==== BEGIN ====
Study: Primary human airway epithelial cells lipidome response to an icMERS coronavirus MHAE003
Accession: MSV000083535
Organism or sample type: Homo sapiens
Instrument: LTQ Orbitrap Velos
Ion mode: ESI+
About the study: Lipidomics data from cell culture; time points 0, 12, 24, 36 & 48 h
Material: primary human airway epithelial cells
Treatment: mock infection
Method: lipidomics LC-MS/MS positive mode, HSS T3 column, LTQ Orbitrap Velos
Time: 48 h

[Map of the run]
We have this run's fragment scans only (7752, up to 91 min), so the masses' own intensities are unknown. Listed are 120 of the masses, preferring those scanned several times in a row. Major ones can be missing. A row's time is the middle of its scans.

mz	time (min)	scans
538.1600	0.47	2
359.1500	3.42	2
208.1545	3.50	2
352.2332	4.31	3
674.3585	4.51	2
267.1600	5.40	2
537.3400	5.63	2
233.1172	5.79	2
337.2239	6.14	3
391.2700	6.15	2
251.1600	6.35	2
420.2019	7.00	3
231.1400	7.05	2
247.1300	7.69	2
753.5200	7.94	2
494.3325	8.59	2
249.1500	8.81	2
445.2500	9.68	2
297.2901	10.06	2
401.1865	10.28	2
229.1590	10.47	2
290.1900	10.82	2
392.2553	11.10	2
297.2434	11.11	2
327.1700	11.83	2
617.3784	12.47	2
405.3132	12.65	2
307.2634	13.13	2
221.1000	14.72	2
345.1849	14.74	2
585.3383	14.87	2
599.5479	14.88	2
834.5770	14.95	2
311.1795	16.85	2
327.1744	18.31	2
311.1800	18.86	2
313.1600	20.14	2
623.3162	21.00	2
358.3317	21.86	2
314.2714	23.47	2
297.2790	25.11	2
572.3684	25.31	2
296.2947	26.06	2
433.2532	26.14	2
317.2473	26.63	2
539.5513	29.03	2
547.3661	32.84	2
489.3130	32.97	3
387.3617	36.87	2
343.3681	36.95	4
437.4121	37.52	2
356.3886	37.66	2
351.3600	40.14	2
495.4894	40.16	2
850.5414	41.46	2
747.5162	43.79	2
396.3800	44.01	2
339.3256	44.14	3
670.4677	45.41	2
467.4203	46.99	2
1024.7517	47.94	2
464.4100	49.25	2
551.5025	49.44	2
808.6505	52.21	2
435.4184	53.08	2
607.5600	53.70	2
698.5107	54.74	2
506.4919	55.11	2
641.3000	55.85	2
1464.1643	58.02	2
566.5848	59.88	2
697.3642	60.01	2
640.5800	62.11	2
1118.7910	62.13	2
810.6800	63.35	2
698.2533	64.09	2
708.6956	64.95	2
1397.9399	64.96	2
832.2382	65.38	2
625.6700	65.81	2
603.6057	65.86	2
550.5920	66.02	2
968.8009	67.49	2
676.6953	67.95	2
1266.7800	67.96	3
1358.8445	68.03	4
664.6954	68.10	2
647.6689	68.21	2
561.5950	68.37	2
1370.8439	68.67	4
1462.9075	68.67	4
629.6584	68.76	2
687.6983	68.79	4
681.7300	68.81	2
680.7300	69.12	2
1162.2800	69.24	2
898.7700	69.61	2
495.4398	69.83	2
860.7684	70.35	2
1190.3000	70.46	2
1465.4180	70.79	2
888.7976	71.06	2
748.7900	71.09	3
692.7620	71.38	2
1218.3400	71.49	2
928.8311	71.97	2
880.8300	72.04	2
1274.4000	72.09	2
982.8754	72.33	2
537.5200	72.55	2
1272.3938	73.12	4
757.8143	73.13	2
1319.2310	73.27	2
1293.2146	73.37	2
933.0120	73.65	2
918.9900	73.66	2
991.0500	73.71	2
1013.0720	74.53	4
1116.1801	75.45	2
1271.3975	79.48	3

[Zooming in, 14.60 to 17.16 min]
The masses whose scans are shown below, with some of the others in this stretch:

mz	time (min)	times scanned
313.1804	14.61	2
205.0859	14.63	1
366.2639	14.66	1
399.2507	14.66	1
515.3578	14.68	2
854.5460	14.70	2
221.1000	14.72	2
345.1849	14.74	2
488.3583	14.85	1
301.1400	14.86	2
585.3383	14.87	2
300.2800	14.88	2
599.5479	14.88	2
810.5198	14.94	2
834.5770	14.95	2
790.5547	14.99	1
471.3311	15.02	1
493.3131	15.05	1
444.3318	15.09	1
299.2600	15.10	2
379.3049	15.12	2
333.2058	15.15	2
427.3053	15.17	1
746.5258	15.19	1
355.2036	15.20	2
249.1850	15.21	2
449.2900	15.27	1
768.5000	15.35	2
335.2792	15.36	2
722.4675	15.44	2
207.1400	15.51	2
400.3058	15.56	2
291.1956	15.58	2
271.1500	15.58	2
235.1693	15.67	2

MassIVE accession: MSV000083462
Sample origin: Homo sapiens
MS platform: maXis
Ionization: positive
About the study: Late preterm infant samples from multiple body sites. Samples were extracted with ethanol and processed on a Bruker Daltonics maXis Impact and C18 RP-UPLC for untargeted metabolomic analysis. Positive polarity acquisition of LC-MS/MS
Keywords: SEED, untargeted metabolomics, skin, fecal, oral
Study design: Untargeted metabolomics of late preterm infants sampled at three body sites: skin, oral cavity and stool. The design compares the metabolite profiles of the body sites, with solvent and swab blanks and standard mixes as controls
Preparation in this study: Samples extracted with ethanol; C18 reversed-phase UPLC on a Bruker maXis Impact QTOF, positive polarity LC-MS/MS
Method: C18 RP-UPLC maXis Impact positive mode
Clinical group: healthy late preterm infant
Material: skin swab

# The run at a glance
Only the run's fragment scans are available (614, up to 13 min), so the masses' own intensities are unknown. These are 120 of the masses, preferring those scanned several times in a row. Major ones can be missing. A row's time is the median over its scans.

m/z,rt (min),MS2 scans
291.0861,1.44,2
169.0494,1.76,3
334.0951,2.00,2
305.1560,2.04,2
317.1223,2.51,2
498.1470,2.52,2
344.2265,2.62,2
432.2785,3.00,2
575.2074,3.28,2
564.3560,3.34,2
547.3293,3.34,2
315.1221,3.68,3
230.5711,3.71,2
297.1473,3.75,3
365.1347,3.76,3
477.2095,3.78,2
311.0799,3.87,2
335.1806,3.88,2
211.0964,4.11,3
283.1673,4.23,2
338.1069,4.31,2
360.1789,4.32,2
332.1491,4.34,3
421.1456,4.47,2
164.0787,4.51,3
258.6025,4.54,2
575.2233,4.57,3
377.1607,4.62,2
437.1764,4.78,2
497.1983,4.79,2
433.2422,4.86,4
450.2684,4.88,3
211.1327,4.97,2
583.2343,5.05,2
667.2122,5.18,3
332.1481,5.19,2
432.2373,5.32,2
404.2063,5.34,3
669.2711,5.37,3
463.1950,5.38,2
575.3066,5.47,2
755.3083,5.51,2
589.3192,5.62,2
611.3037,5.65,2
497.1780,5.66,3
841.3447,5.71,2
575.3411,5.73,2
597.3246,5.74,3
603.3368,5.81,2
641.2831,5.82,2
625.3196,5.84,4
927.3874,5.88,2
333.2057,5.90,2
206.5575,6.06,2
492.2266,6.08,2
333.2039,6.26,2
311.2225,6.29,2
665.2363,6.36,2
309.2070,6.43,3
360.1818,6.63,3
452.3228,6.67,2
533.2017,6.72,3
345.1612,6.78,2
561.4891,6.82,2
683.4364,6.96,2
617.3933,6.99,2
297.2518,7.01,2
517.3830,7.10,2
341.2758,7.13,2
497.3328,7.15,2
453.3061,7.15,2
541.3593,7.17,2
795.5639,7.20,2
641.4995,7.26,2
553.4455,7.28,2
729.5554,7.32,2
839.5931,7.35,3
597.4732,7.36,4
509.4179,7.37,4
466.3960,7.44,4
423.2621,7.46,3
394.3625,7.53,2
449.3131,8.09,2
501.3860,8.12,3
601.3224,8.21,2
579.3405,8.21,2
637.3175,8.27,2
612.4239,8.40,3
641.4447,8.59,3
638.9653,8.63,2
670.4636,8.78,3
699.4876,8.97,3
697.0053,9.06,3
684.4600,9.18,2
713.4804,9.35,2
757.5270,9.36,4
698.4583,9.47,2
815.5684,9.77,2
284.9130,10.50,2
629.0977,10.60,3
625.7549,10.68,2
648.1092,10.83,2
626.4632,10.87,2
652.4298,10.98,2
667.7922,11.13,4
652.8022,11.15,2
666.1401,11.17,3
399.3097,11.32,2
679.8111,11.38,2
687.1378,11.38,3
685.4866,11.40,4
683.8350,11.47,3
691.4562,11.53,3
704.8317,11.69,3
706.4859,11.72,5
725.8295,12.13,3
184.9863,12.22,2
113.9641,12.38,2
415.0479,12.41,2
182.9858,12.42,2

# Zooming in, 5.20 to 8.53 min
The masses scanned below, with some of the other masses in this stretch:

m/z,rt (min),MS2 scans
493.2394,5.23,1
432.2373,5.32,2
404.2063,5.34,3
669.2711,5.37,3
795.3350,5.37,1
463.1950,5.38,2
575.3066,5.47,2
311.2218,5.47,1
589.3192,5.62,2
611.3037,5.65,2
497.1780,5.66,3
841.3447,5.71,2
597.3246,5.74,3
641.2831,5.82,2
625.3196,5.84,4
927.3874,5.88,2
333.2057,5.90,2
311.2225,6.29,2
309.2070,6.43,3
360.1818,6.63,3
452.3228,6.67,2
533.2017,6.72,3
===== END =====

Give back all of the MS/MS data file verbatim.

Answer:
Study: Primary human airway epithelial cells lipidome response to an icMERS coronavirus MHAE003
Accession: MSV000083535
Organism or sample type: Homo sapiens
Instrument: LTQ Orbitrap Velos
Ion mode: ESI+
About the study: Lipidomics data from cell culture; time points 0, 12, 24, 36 & 48 h
Material: primary human airway epithelial cells
Treatment: mock infection
Method: lipidomics LC-MS/MS positive mode, HSS T3 column, LTQ Orbitrap Velos
Time: 48 h

[Map of the run]
We have this run's fragment scans only (7752, up to 91 min), so the masses' own intensities are unknown. Listed are 120 of the masses, preferring those scanned several times in a row. Major ones can be missing. A row's time is the middle of its scans.

mz	time (min)	scans
538.1600	0.47	2
359.1500	3.42	2
208.1545	3.50	2
352.2332	4.31	3
674.3585	4.51	2
267.1600	5.40	2
537.3400	5.63	2
233.1172	5.79	2
337.2239	6.14	3
391.2700	6.15	2
251.1600	6.35	2
420.2019	7.00	3
231.1400	7.05	2
247.1300	7.69	2
753.5200	7.94	2
494.3325	8.59	2
249.1500	8.81	2
445.2500	9.68	2
297.2901	10.06	2
401.1865	10.28	2
229.1590	10.47	2
290.1900	10.82	2
392.2553	11.10	2
297.2434	11.11	2
327.1700	11.83	2
617.3784	12.47	2
405.3132	12.65	2
307.2634	13.13	2
221.1000	14.72	2
345.1849	14.74	2
585.3383	14.87	2
599.5479	14.88	2
834.5770	14.95	2
311.1795	16.85	2
327.1744	18.31	2
311.1800	18.86	2
313.1600	20.14	2
623.3162	21.00	2
358.3317	21.86	2
314.2714	23.47	2
297.2790	25.11	2
572.3684	25.31	2
296.2947	26.06	2
433.2532	26.14	2
317.2473	26.63	2
539.5513	29.03	2
547.3661	32.84	2
489.3130	32.97	3
387.3617	36.87	2
343.3681	36.95	4
437.4121	37.52	2
356.3886	37.66	2
351.3600	40.14	2
495.4894	40.16	2
850.5414	41.46	2
747.5162	43.79	2
396.3800	44.01	2
339.3256	44.14	3
670.4677	45.41	2
467.4203	46.99	2
1024.7517	47.94	2
464.4100	49.25	2
551.5025	49.44	2
808.6505	52.21	2
435.4184	53.08	2
607.5600	53.70	2
698.5107	54.74	2
506.4919	55.11	2
641.3000	55.85	2
1464.1643	58.02	2
566.5848	59.88	2
697.3642	60.01	2
640.5800	62.11	2
1118.7910	62.13	2
810.6800	63.35	2
698.2533	64.09	2
708.6956	64.95	2
1397.9399	64.96	2
832.2382	65.38	2
625.6700	65.81	2
603.6057	65.86	2
550.5920	66.02	2
968.8009	67.49	2
676.6953	67.95	2
1266.7800	67.96	3
1358.8445	68.03	4
664.6954	68.10	2
647.6689	68.21	2
561.5950	68.37	2
1370.8439	68.67	4
1462.9075	68.67	4
629.6584	68.76	2
687.6983	68.79	4
681.7300	68.81	2
680.7300	69.12	2
1162.2800	69.24	2
898.7700	69.61	2
495.4398	69.83	2
860.7684	70.35	2
1190.3000	70.46	2
1465.4180	70.79	2
888.7976	71.06	2
748.7900	71.09	3
692.7620	71.38	2
1218.3400	71.49	2
928.8311	71.97	2
880.8300	72.04	2
1274.4000	72.09	2
982.8754	72.33	2
537.5200	72.55	2
1272.3938	73.12	4
757.8143	73.13	2
1319.2310	73.27	2
1293.2146	73.37	2
933.0120	73.65	2
918.9900	73.66	2
991.0500	73.71	2
1013.0720	74.53	4
1116.1801	75.45	2
1271.3975	79.48	3

[Zooming in, 14.60 to 17.16 min]
The masses whose scans are shown below, with some of the others in this stretch:

mz	time (min)	times scanned
313.1804	14.61	2
205.0859	14.63	1
366.2639	14.66	1
399.2507	14.66	1
515.3578	14.68	2
854.5460	14.70	2
221.1000	14.72	2
345.1849	14.74	2
488.3583	14.85	1
301.1400	14.86	2
585.3383	14.87	2
300.2800	14.88	2
599.5479	14.88	2
810.5198	14.94	2
834.5770	14.95	2
790.5547	14.99	1
471.3311	15.02	1
493.3131	15.05	1
444.3318	15.09	1
299.2600	15.10	2
379.3049	15.12	2
333.2058	15.15	2
427.3053	15.17	1
746.5258	15.19	1
355.2036	15.20	2
249.1850	15.21	2
449.2900	15.27	1
768.5000	15.35	2
335.2792	15.36	2
722.4675	15.44	2
207.1400	15.51	2
400.3058	15.56	2
291.1956	15.58	2
271.1500	15.58	2
235.1693	15.67	2

MassIVE accession: MSV000083462
Sample origin: Homo sapiens
MS platform: maXis
Ionization: positive
About the study: Late preterm infant samples from multiple body sites. Samples were extracted with ethanol and processed on a Bruker Daltonics maXis Impact and C18 RP-UPLC for untargeted metabolomic analysis. Positive polarity acquisition of LC-MS/MS
Keywords: SEED, untargeted metabolomics, skin, fecal, oral
Study design: Untargeted metabolomics of late preterm infants sampled at three body sites: skin, oral cavity and stool. The design compares the metabolite profiles of the body sites, with solvent and swab blanks and standard mixes as controls
Preparation in this study: Samples extracted with ethanol; C18 reversed-phase UPLC on a Bruker maXis Impact QTOF, positive polarity LC-MS/MS
Method: C18 RP-UPLC maXis Impact positive mode
Clinical group: healthy late preterm infant
Material: skin swab

# The run at a glance
Only the run's fragment scans are available (614, up to 13 min), so the masses' own intensities are unknown. These are 120 of the masses, preferring those scanned several times in a row. Major ones can be missing. A row's time is the median over its scans.

m/z,rt (min),MS2 scans
291.0861,1.44,2
169.0494,1.76,3
334.0951,2.00,2
305.1560,2.04,2
317.1223,2.51,2
498.1470,2.52,2
344.2265,2.62,2
432.2785,3.00,2
575.2074,3.28,2
564.3560,3.34,2
547.3293,3.34,2
315.1221,3.68,3
230.5711,3.71,2
297.1473,3.75,3
365.1347,3.76,3
477.2095,3.78,2
311.0799,3.87,2
335.1806,3.88,2
211.0964,4.11,3
283.1673,4.23,2
338.1069,4.31,2
360.1789,4.32,2
332.1491,4.34,3
421.1456,4.47,2
164.0787,4.51,3
258.6025,4.54,2
575.2233,4.57,3
377.1607,4.62,2
437.1764,4.78,2
497.1983,4.79,2
433.2422,4.86,4
450.2684,4.88,3
211.1327,4.97,2
583.2343,5.05,2
667.2122,5.18,3
332.1481,5.19,2
432.2373,5.32,2
404.2063,5.34,3
669.2711,5.37,3
463.1950,5.38,2
575.3066,5.47,2
755.3083,5.51,2
589.3192,5.62,2
611.3037,5.65,2
497.1780,5.66,3
841.3447,5.71,2
575.3411,5.73,2
597.3246,5.74,3
603.3368,5.81,2
641.2831,5.82,2
625.3196,5.84,4
927.3874,5.88,2
333.2057,5.90,2
206.5575,6.06,2
492.2266,6.08,2
333.2039,6.26,2
311.2225,6.29,2
665.2363,6.36,2
309.2070,6.43,3
360.1818,6.63,3
452.3228,6.67,2
533.2017,6.72,3
345.1612,6.78,2
561.4891,6.82,2
683.4364,6.96,2
617.3933,6.99,2
297.2518,7.01,2
517.3830,7.10,2
341.2758,7.13,2
497.3328,7.15,2
453.3061,7.15,2
541.3593,7.17,2
795.5639,7.20,2
641.4995,7.26,2
553.4455,7.28,2
729.5554,7.32,2
839.5931,7.35,3
597.4732,7.36,4
509.4179,7.37,4
466.3960,7.44,4
423.2621,7.46,3
394.3625,7.53,2
449.3131,8.09,2
501.3860,8.12,3
601.3224,8.21,2
579.3405,8.21,2
637.3175,8.27,2
612.4239,8.40,3
641.4447,8.59,3
638.9653,8.63,2
670.4636,8.78,3
699.4876,8.97,3
697.0053,9.06,3
684.4600,9.18,2
713.4804,9.35,2
757.5270,9.36,4
698.4583,9.47,2
815.5684,9.77,2
284.9130,10.50,2
629.0977,10.60,3
625.7549,10.68,2
648.1092,10.83,2
626.4632,10.87,2
652.4298,10.98,2
667.7922,11.13,4
652.8022,11.15,2
666.1401,11.17,3
399.3097,11.32,2
679.8111,11.38,2
687.1378,11.38,3
685.4866,11.40,4
683.8350,11.47,3
691.4562,11.53,3
704.8317,11.69,3
706.4859,11.72,5
725.8295,12.13,3
184.9863,12.22,2
113.9641,12.38,2
415.0479,12.41,2
182.9858,12.42,2

# Zooming in, 5.20 to 8.53 min
The masses scanned below, with some of the other masses in this stretch:

m/z,rt (min),MS2 scans
493.2394,5.23,1
432.2373,5.32,2
404.2063,5.34,3
669.2711,5.37,3
795.3350,5.37,1
463.1950,5.38,2
575.3066,5.47,2
311.2218,5.47,1
589.3192,5.62,2
611.3037,5.65,2
497.1780,5.66,3
841.3447,5.71,2
597.3246,5.74,3
641.2831,5.82,2
625.3196,5.84,4
927.3874,5.88,2
333.2057,5.90,2
311.2225,6.29,2
309.2070,6.43,3
360.1818,6.63,3
452.3228,6.67,2
533.2017,6.72,3